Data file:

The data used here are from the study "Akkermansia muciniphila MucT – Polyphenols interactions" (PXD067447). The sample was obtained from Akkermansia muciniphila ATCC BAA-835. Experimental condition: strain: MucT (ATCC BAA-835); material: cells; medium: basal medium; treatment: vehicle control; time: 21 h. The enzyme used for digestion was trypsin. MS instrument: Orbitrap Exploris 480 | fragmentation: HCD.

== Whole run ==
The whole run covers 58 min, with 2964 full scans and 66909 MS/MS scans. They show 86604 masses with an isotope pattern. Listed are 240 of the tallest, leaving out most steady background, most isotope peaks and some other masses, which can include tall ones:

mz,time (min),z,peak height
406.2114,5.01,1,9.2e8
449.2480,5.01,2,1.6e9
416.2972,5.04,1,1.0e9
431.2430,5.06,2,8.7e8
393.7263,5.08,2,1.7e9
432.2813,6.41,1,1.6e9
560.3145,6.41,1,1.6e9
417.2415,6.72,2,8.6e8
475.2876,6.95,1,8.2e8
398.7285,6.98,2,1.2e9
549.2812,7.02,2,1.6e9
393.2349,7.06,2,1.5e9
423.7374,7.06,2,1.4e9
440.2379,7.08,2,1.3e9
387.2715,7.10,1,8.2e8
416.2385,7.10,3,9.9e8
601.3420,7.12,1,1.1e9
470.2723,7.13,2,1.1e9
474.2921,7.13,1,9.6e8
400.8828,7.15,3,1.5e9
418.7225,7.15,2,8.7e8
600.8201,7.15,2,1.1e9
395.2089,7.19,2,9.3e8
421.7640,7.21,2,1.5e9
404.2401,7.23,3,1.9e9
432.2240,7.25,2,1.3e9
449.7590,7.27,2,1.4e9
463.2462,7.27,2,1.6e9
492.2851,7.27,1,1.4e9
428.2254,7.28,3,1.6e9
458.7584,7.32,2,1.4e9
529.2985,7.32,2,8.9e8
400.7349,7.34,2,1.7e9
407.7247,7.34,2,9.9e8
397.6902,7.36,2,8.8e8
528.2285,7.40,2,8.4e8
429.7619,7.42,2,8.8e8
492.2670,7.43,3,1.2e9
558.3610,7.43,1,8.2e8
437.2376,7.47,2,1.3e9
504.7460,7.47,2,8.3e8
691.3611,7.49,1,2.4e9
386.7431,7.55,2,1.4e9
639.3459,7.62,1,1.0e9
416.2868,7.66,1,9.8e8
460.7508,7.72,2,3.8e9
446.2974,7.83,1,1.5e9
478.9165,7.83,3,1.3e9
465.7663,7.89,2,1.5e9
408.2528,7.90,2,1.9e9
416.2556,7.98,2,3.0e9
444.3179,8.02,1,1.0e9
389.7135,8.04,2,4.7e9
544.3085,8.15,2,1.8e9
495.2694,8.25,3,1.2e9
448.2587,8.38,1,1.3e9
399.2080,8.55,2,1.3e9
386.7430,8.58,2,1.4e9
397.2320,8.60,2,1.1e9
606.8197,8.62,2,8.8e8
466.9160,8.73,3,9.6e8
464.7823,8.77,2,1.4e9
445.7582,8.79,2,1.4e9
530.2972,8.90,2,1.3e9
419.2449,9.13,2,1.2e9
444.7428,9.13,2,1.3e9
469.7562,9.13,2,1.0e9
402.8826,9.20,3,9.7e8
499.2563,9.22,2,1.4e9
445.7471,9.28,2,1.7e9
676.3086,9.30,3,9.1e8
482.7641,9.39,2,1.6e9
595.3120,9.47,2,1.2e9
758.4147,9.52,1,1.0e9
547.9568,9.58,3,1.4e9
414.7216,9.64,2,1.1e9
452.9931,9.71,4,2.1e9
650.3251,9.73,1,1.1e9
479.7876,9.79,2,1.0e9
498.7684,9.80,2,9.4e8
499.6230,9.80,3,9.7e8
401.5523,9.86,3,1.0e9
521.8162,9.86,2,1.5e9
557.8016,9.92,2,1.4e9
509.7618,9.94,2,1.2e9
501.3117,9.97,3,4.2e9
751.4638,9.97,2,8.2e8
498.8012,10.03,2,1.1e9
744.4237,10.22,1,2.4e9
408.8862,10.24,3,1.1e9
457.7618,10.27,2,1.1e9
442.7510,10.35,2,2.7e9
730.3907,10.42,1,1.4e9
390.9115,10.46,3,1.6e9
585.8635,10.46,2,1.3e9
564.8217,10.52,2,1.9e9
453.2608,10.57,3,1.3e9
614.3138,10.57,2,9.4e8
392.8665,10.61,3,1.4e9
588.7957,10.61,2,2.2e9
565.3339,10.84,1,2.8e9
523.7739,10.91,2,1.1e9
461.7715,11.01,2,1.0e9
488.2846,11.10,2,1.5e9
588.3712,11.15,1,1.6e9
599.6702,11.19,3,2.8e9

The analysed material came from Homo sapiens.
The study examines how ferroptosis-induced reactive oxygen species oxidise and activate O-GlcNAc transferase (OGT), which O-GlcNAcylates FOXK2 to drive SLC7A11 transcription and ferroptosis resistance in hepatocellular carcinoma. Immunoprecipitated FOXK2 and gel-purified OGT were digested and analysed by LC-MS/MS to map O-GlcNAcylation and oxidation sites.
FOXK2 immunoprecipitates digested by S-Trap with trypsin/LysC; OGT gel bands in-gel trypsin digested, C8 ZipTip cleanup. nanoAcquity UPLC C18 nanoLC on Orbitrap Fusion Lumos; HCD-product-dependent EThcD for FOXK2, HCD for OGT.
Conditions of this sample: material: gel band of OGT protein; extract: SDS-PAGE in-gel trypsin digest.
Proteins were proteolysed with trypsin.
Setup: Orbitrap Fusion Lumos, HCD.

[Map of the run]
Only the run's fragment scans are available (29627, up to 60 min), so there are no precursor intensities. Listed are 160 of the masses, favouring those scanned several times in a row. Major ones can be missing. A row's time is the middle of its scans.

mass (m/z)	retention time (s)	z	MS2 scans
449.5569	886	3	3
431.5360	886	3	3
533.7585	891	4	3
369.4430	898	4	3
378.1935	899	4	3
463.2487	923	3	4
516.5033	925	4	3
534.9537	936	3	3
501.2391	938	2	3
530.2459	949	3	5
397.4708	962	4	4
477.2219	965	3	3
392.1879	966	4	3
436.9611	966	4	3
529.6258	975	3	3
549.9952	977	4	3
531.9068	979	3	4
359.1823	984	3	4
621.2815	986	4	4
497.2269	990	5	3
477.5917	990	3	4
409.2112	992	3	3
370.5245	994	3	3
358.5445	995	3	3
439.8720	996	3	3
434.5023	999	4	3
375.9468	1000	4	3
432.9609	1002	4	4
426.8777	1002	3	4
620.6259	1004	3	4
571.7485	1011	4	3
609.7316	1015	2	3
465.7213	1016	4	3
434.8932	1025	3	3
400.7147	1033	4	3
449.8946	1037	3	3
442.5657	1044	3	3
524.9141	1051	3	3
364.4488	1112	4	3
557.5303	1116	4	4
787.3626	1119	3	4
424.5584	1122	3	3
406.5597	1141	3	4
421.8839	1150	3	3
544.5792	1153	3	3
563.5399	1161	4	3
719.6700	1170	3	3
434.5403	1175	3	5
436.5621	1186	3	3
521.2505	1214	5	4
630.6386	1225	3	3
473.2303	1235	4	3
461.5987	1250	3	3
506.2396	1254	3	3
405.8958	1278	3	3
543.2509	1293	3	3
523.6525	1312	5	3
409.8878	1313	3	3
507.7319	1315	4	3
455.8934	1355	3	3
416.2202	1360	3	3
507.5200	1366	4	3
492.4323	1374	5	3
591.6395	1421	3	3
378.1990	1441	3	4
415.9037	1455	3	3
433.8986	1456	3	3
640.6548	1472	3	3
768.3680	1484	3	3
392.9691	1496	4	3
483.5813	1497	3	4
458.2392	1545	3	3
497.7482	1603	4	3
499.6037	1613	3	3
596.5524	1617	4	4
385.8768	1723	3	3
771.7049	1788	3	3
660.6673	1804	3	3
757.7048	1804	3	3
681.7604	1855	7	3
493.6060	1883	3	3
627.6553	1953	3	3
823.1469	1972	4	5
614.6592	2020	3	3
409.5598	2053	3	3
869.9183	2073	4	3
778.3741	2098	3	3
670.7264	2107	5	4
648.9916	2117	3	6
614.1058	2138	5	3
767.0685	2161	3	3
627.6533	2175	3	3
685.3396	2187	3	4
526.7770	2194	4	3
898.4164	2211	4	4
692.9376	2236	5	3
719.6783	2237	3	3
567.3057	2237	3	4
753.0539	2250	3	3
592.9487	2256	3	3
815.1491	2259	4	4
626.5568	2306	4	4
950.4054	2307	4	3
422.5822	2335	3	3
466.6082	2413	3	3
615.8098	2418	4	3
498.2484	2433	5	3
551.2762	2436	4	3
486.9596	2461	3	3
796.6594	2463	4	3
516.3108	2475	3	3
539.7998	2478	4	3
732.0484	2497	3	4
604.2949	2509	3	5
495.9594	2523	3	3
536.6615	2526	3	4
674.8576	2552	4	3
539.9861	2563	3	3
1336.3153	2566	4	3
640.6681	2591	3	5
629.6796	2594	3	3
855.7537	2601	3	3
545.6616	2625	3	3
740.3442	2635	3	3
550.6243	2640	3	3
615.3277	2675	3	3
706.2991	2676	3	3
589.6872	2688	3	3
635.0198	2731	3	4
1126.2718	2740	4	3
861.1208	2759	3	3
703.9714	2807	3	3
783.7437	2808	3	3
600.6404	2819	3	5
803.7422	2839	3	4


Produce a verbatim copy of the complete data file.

The data used here are from the study "Akkermansia muciniphila MucT – Polyphenols interactions" (PXD067447). The sample was obtained from Akkermansia muciniphila ATCC BAA-835. Experimental condition: strain: MucT (ATCC BAA-835); material: cells; medium: basal medium; treatment: vehicle control; time: 21 h. The enzyme used for digestion was trypsin. MS instrument: Orbitrap Exploris 480 | fragmentation: HCD.

== Whole run ==
The whole run covers 58 min, with 2964 full scans and 66909 MS/MS scans. They show 86604 masses with an isotope pattern. Listed are 240 of the tallest, leaving out most steady background, most isotope peaks and some other masses, which can include tall ones:

mz,time (min),z,peak height
406.2114,5.01,1,9.2e8
449.2480,5.01,2,1.6e9
416.2972,5.04,1,1.0e9
431.2430,5.06,2,8.7e8
393.7263,5.08,2,1.7e9
432.2813,6.41,1,1.6e9
560.3145,6.41,1,1.6e9
417.2415,6.72,2,8.6e8
475.2876,6.95,1,8.2e8
398.7285,6.98,2,1.2e9
549.2812,7.02,2,1.6e9
393.2349,7.06,2,1.5e9
423.7374,7.06,2,1.4e9
440.2379,7.08,2,1.3e9
387.2715,7.10,1,8.2e8
416.2385,7.10,3,9.9e8
601.3420,7.12,1,1.1e9
470.2723,7.13,2,1.1e9
474.2921,7.13,1,9.6e8
400.8828,7.15,3,1.5e9
418.7225,7.15,2,8.7e8
600.8201,7.15,2,1.1e9
395.2089,7.19,2,9.3e8
421.7640,7.21,2,1.5e9
404.2401,7.23,3,1.9e9
432.2240,7.25,2,1.3e9
449.7590,7.27,2,1.4e9
463.2462,7.27,2,1.6e9
492.2851,7.27,1,1.4e9
428.2254,7.28,3,1.6e9
458.7584,7.32,2,1.4e9
529.2985,7.32,2,8.9e8
400.7349,7.34,2,1.7e9
407.7247,7.34,2,9.9e8
397.6902,7.36,2,8.8e8
528.2285,7.40,2,8.4e8
429.7619,7.42,2,8.8e8
492.2670,7.43,3,1.2e9
558.3610,7.43,1,8.2e8
437.2376,7.47,2,1.3e9
504.7460,7.47,2,8.3e8
691.3611,7.49,1,2.4e9
386.7431,7.55,2,1.4e9
639.3459,7.62,1,1.0e9
416.2868,7.66,1,9.8e8
460.7508,7.72,2,3.8e9
446.2974,7.83,1,1.5e9
478.9165,7.83,3,1.3e9
465.7663,7.89,2,1.5e9
408.2528,7.90,2,1.9e9
416.2556,7.98,2,3.0e9
444.3179,8.02,1,1.0e9
389.7135,8.04,2,4.7e9
544.3085,8.15,2,1.8e9
495.2694,8.25,3,1.2e9
448.2587,8.38,1,1.3e9
399.2080,8.55,2,1.3e9
386.7430,8.58,2,1.4e9
397.2320,8.60,2,1.1e9
606.8197,8.62,2,8.8e8
466.9160,8.73,3,9.6e8
464.7823,8.77,2,1.4e9
445.7582,8.79,2,1.4e9
530.2972,8.90,2,1.3e9
419.2449,9.13,2,1.2e9
444.7428,9.13,2,1.3e9
469.7562,9.13,2,1.0e9
402.8826,9.20,3,9.7e8
499.2563,9.22,2,1.4e9
445.7471,9.28,2,1.7e9
676.3086,9.30,3,9.1e8
482.7641,9.39,2,1.6e9
595.3120,9.47,2,1.2e9
758.4147,9.52,1,1.0e9
547.9568,9.58,3,1.4e9
414.7216,9.64,2,1.1e9
452.9931,9.71,4,2.1e9
650.3251,9.73,1,1.1e9
479.7876,9.79,2,1.0e9
498.7684,9.80,2,9.4e8
499.6230,9.80,3,9.7e8
401.5523,9.86,3,1.0e9
521.8162,9.86,2,1.5e9
557.8016,9.92,2,1.4e9
509.7618,9.94,2,1.2e9
501.3117,9.97,3,4.2e9
751.4638,9.97,2,8.2e8
498.8012,10.03,2,1.1e9
744.4237,10.22,1,2.4e9
408.8862,10.24,3,1.1e9
457.7618,10.27,2,1.1e9
442.7510,10.35,2,2.7e9
730.3907,10.42,1,1.4e9
390.9115,10.46,3,1.6e9
585.8635,10.46,2,1.3e9
564.8217,10.52,2,1.9e9
453.2608,10.57,3,1.3e9
614.3138,10.57,2,9.4e8
392.8665,10.61,3,1.4e9
588.7957,10.61,2,2.2e9
565.3339,10.84,1,2.8e9
523.7739,10.91,2,1.1e9
461.7715,11.01,2,1.0e9
488.2846,11.10,2,1.5e9
588.3712,11.15,1,1.6e9
599.6702,11.19,3,2.8e9

The analysed material came from Homo sapiens.
The study examines how ferroptosis-induced reactive oxygen species oxidise and activate O-GlcNAc transferase (OGT), which O-GlcNAcylates FOXK2 to drive SLC7A11 transcription and ferroptosis resistance in hepatocellular carcinoma. Immunoprecipitated FOXK2 and gel-purified OGT were digested and analysed by LC-MS/MS to map O-GlcNAcylation and oxidation sites.
FOXK2 immunoprecipitates digested by S-Trap with trypsin/LysC; OGT gel bands in-gel trypsin digested, C8 ZipTip cleanup. nanoAcquity UPLC C18 nanoLC on Orbitrap Fusion Lumos; HCD-product-dependent EThcD for FOXK2, HCD for OGT.
Conditions of this sample: material: gel band of OGT protein; extract: SDS-PAGE in-gel trypsin digest.
Proteins were proteolysed with trypsin.
Setup: Orbitrap Fusion Lumos, HCD.

[Map of the run]
Only the run's fragment scans are available (29627, up to 60 min), so there are no precursor intensities. Listed are 160 of the masses, favouring those scanned several times in a row. Major ones can be missing. A row's time is the middle of its scans.

mass (m/z)	retention time (s)	z	MS2 scans
449.5569	886	3	3
431.5360	886	3	3
533.7585	891	4	3
369.4430	898	4	3
378.1935	899	4	3
463.2487	923	3	4
516.5033	925	4	3
534.9537	936	3	3
501.2391	938	2	3
530.2459	949	3	5
397.4708	962	4	4
477.2219	965	3	3
392.1879	966	4	3
436.9611	966	4	3
529.6258	975	3	3
549.9952	977	4	3
531.9068	979	3	4
359.1823	984	3	4
621.2815	986	4	4
497.2269	990	5	3
477.5917	990	3	4
409.2112	992	3	3
370.5245	994	3	3
358.5445	995	3	3
439.8720	996	3	3
434.5023	999	4	3
375.9468	1000	4	3
432.9609	1002	4	4
426.8777	1002	3	4
620.6259	1004	3	4
571.7485	1011	4	3
609.7316	1015	2	3
465.7213	1016	4	3
434.8932	1025	3	3
400.7147	1033	4	3
449.8946	1037	3	3
442.5657	1044	3	3
524.9141	1051	3	3
364.4488	1112	4	3
557.5303	1116	4	4
787.3626	1119	3	4
424.5584	1122	3	3
406.5597	1141	3	4
421.8839	1150	3	3
544.5792	1153	3	3
563.5399	1161	4	3
719.6700	1170	3	3
434.5403	1175	3	5
436.5621	1186	3	3
521.2505	1214	5	4
630.6386	1225	3	3
473.2303	1235	4	3
461.5987	1250	3	3
506.2396	1254	3	3
405.8958	1278	3	3
543.2509	1293	3	3
523.6525	1312	5	3
409.8878	1313	3	3
507.7319	1315	4	3
455.8934	1355	3	3
416.2202	1360	3	3
507.5200	1366	4	3
492.4323	1374	5	3
591.6395	1421	3	3
378.1990	1441	3	4
415.9037	1455	3	3
433.8986	1456	3	3
640.6548	1472	3	3
768.3680	1484	3	3
392.9691	1496	4	3
483.5813	1497	3	4
458.2392	1545	3	3
497.7482	1603	4	3
499.6037	1613	3	3
596.5524	1617	4	4
385.8768	1723	3	3
771.7049	1788	3	3
660.6673	1804	3	3
757.7048	1804	3	3
681.7604	1855	7	3
493.6060	1883	3	3
627.6553	1953	3	3
823.1469	1972	4	5
614.6592	2020	3	3
409.5598	2053	3	3
869.9183	2073	4	3
778.3741	2098	3	3
670.7264	2107	5	4
648.9916	2117	3	6
614.1058	2138	5	3
767.0685	2161	3	3
627.6533	2175	3	3
685.3396	2187	3	4
526.7770	2194	4	3
898.4164	2211	4	4
692.9376	2236	5	3
719.6783	2237	3	3
567.3057	2237	3	4
753.0539	2250	3	3
592.9487	2256	3	3
815.1491	2259	4	4
626.5568	2306	4	4
950.4054	2307	4	3
422.5822	2335	3	3
466.6082	2413	3	3
615.8098	2418	4	3
498.2484	2433	5	3
551.2762	2436	4	3
486.9596	2461	3	3
796.6594	2463	4	3
516.3108	2475	3	3
539.7998	2478	4	3
732.0484	2497	3	4
604.2949	2509	3	5
495.9594	2523	3	3
536.6615	2526	3	4
674.8576	2552	4	3
539.9861	2563	3	3
1336.3153	2566	4	3
640.6681	2591	3	5
629.6796	2594	3	3
855.7537	2601	3	3
545.6616	2625	3	3
740.3442	2635	3	3
550.6243	2640	3	3
615.3277	2675	3	3
706.2991	2676	3	3
589.6872	2688	3	3
635.0198	2731	3	4
1126.2718	2740	4	3
861.1208	2759	3	3
703.9714	2807	3	3
783.7437	2808	3	3
600.6404	2819	3	5
803.7422	2839	3	4